Behind the Green Collar
Van Jones , one of the Bay Area’s most important activist leaders and a well-known progressive voice nationally, has been appointed to serve in the Obama administration as "green jobs czar," charged with developing policies for federal investment in environmentally sustainable economic projects.
While many have hailed Jones’ appointment as good news for environmental policy, it poses an old question for the left–about the role of activism, and the relationship between social movements and state power.
Jones himself raised this concern in a March 16 interview with GreenBiz.com in which he said, "When Nelson Mandela came out and the ANC took over, people left the townships and went into parliament, and the movement politics and the township politics really suffered. I think that it had a negative impact."
Jones went on to say that he was "not concerned" about something similar happening as a result of his own appointment because the movement was "growing" and he could be replaced.
But, of course, any serious comparison of the strength of the South African freedom movement and the state of the American grassroots left makes it clear that if South Africa’s social movements could be drained of their strength in the townships by joining the government, that danger is only greater here because the movement is weaker organizationally.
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IN A March 11 interview with Cy Musiker on KQED radio, Jones said, "What’s good for the environment is a job. Solar panels don’t put themselves up, and wind turbines don’t manufacture themselves."
Jones popularized these ideas in his best-selling book, The Green Collar Economy: How One Solution Can Fix Our Two Biggest Problems. The book is filled with ideas for reforming the economy in order to maximize job creation, especially for inner cities devastated by unemployment and racism, and reduce the free market’s destruction of the environment. It has won praise from many quarters, including activists like Winona LaDuke, and it even boasts an introduction by Al Gore.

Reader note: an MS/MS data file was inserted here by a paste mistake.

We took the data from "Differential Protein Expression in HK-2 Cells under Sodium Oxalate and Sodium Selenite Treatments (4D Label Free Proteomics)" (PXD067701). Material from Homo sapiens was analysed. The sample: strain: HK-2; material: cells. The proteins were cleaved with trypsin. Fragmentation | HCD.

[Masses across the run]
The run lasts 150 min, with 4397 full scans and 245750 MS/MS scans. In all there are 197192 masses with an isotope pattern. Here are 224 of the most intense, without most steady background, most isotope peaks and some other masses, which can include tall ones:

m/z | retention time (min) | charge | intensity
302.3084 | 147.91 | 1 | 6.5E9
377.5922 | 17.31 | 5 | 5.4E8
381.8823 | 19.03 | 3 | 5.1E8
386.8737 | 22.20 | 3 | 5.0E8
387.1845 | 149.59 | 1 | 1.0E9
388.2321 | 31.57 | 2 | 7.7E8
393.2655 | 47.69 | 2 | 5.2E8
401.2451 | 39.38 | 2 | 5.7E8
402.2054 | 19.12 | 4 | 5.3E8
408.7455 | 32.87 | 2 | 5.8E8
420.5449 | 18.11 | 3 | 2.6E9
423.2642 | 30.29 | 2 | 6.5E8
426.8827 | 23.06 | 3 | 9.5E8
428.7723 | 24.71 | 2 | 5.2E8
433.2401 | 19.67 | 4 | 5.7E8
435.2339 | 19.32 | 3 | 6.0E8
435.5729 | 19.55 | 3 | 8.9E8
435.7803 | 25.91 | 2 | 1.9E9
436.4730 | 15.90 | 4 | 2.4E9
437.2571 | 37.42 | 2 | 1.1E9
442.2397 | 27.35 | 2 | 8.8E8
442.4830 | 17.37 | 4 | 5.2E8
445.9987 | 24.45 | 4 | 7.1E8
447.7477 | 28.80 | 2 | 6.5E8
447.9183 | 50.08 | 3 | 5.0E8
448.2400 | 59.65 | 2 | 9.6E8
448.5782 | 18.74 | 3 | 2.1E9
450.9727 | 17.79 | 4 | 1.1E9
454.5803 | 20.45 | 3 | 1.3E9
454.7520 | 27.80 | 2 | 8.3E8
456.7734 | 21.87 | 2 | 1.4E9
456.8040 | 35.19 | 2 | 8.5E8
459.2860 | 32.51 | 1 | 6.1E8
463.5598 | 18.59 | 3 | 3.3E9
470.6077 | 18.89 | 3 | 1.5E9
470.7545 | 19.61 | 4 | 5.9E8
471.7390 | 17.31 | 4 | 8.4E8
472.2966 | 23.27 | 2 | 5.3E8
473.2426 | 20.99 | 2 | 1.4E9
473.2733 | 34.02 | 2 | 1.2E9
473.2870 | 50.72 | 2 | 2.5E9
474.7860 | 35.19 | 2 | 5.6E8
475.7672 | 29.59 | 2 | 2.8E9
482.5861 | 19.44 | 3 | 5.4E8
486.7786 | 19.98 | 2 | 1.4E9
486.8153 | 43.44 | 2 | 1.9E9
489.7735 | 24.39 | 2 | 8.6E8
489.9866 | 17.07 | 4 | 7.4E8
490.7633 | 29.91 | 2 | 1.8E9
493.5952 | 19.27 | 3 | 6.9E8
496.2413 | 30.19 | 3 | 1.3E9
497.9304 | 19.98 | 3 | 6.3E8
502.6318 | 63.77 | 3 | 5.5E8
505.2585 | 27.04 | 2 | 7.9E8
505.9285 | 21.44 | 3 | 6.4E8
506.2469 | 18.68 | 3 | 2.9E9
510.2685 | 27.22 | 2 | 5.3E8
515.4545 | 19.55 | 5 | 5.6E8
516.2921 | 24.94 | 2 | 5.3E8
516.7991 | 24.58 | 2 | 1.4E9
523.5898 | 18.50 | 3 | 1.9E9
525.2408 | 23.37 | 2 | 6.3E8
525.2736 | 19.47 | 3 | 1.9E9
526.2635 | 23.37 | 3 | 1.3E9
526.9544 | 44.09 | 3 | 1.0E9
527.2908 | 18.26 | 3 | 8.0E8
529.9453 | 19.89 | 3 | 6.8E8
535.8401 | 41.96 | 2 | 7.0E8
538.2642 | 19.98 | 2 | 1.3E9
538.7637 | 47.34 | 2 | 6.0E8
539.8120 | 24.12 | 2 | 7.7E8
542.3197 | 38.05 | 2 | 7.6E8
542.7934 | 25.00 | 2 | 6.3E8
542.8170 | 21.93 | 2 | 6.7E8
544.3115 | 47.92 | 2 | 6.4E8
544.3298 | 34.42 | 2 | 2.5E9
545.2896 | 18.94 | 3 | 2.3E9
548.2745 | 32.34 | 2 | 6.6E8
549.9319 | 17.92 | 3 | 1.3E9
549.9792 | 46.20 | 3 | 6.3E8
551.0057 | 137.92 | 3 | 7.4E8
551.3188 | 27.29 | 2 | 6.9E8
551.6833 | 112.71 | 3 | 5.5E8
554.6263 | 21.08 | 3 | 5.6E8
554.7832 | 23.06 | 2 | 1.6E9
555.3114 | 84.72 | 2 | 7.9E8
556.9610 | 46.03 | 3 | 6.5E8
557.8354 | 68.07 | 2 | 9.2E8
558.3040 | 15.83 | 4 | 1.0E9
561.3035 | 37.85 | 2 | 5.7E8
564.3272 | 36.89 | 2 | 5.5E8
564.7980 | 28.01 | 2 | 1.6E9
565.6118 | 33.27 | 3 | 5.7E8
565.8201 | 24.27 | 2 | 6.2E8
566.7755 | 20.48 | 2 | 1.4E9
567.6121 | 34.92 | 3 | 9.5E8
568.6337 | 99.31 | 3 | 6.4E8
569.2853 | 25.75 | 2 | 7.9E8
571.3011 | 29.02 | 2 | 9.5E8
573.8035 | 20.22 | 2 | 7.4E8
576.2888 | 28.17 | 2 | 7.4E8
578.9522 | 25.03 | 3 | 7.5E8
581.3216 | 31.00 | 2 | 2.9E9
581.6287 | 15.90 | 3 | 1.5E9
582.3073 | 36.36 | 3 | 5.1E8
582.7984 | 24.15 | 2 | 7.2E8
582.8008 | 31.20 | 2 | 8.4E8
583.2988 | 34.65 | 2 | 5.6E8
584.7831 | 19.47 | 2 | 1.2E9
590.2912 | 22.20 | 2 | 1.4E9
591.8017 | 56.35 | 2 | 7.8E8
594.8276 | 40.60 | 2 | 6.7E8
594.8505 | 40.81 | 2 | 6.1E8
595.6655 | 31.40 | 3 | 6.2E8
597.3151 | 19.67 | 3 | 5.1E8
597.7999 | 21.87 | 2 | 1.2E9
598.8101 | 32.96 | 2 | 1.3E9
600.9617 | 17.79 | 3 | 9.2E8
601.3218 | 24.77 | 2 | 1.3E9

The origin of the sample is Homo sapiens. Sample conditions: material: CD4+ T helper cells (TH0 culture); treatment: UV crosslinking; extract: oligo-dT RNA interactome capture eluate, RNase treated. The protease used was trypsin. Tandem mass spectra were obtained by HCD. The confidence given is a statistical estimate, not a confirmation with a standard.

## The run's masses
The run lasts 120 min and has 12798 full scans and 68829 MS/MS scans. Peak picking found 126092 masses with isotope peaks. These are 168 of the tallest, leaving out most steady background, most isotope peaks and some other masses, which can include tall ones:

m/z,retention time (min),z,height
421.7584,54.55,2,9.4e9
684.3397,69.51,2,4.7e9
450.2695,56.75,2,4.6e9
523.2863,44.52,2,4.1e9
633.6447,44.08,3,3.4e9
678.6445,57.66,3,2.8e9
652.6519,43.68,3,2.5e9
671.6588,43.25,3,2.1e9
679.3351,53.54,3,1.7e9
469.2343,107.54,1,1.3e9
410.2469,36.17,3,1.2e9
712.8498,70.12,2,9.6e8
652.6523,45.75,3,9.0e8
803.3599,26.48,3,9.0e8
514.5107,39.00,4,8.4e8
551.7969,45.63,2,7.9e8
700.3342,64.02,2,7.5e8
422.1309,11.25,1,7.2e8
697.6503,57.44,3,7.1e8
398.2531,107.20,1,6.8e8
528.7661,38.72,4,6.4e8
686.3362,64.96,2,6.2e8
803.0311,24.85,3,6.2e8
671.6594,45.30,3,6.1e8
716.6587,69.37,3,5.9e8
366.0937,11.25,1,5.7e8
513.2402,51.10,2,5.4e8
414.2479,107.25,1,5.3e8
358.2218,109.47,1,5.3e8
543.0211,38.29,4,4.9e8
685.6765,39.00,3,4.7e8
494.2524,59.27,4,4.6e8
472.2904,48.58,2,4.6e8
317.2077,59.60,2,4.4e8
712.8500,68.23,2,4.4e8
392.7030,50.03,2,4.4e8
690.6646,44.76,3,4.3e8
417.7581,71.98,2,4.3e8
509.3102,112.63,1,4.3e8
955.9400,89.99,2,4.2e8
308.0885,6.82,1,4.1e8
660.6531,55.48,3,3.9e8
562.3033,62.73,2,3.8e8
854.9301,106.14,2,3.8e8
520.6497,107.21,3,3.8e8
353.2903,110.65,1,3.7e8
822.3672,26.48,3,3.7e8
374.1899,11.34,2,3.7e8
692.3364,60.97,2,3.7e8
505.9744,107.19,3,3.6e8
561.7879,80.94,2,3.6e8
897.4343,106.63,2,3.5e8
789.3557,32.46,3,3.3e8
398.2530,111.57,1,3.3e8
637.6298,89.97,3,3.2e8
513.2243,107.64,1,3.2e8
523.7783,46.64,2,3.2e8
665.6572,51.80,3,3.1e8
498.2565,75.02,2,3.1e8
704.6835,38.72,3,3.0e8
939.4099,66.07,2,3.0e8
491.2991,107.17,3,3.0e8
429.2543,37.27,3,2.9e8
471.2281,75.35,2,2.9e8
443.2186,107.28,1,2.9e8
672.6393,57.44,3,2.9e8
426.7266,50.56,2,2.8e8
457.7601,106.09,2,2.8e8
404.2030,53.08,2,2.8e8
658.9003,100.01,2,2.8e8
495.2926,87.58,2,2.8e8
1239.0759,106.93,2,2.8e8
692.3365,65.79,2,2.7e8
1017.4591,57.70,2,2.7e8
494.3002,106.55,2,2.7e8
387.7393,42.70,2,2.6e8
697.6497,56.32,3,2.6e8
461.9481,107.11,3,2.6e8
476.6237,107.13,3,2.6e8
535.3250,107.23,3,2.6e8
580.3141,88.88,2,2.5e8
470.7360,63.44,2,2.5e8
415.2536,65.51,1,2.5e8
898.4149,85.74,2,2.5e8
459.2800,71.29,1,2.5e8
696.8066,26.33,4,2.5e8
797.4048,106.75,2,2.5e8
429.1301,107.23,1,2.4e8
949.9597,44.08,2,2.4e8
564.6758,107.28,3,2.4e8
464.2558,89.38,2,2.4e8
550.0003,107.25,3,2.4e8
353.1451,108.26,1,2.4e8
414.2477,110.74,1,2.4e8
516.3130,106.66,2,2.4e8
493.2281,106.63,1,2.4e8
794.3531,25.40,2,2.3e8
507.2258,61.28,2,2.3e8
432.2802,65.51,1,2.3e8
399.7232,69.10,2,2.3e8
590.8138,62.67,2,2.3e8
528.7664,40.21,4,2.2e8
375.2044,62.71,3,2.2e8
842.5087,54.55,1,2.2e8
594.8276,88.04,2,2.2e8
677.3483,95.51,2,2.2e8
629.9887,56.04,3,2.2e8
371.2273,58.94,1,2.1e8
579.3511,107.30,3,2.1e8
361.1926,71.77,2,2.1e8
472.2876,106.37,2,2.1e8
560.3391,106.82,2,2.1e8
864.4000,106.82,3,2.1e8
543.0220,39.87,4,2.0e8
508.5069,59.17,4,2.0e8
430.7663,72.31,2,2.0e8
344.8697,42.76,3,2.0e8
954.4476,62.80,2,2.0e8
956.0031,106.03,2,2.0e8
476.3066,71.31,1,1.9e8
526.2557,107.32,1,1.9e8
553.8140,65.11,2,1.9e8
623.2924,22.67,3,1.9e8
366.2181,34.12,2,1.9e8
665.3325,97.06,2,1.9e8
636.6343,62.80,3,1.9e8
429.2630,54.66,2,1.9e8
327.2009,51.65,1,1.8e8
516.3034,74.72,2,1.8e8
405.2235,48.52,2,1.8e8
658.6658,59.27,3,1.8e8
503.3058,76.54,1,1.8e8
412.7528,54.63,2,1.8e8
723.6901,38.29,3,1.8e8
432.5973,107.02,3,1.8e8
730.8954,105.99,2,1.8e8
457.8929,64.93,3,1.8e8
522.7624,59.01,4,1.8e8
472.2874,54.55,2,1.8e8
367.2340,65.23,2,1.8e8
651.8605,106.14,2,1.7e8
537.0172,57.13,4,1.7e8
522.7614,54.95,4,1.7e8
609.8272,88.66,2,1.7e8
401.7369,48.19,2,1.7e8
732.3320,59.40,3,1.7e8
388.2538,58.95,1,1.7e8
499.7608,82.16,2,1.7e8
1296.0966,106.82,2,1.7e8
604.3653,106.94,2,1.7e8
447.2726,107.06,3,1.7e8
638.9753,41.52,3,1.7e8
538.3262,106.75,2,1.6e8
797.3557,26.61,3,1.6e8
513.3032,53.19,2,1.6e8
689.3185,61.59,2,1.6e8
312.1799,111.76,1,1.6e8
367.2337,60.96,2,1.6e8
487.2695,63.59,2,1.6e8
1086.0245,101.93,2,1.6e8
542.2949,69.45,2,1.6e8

The fact that Barack Obama chose Jones to work in his administration is a welcome sign of his break with the know-nothing, oil-drenched policies of his predecessor.
Like the appointment of Hilda Solis as labor secretary, Jones’ selection partially reflects Obama’s belief in the need to restore labor to having some voice in government and to address the escalating environmental crisis–as well as a basic recognition that he owes his victory to pro-labor, pro-environment voters.
This, of course, has provoked the ranting of crackpot right-wing talk show hosts like Michael Savage, who called Jones a "thug from the gutters of the Bay Area," appointed by "Barack Hussein Obama" to create a "personal army of, not Brown shirts, but Green shirts."
This type of racist blather, no less dangerous for its delusional paranoia, must be squarely denounced and Jones, not to mention Obama, should be forthrightly defended from these forces.
But that doesn’t change the fact that Jones’ appointment raises another set of questions which the left must consider carefully.
In the same KQED interview, Musiker asked Jones, "You’ve always been a critic from outside the system. I wonder if you’ve thought about what happens if the president or people close to the president ask you to endorse policies you’re not completely behind."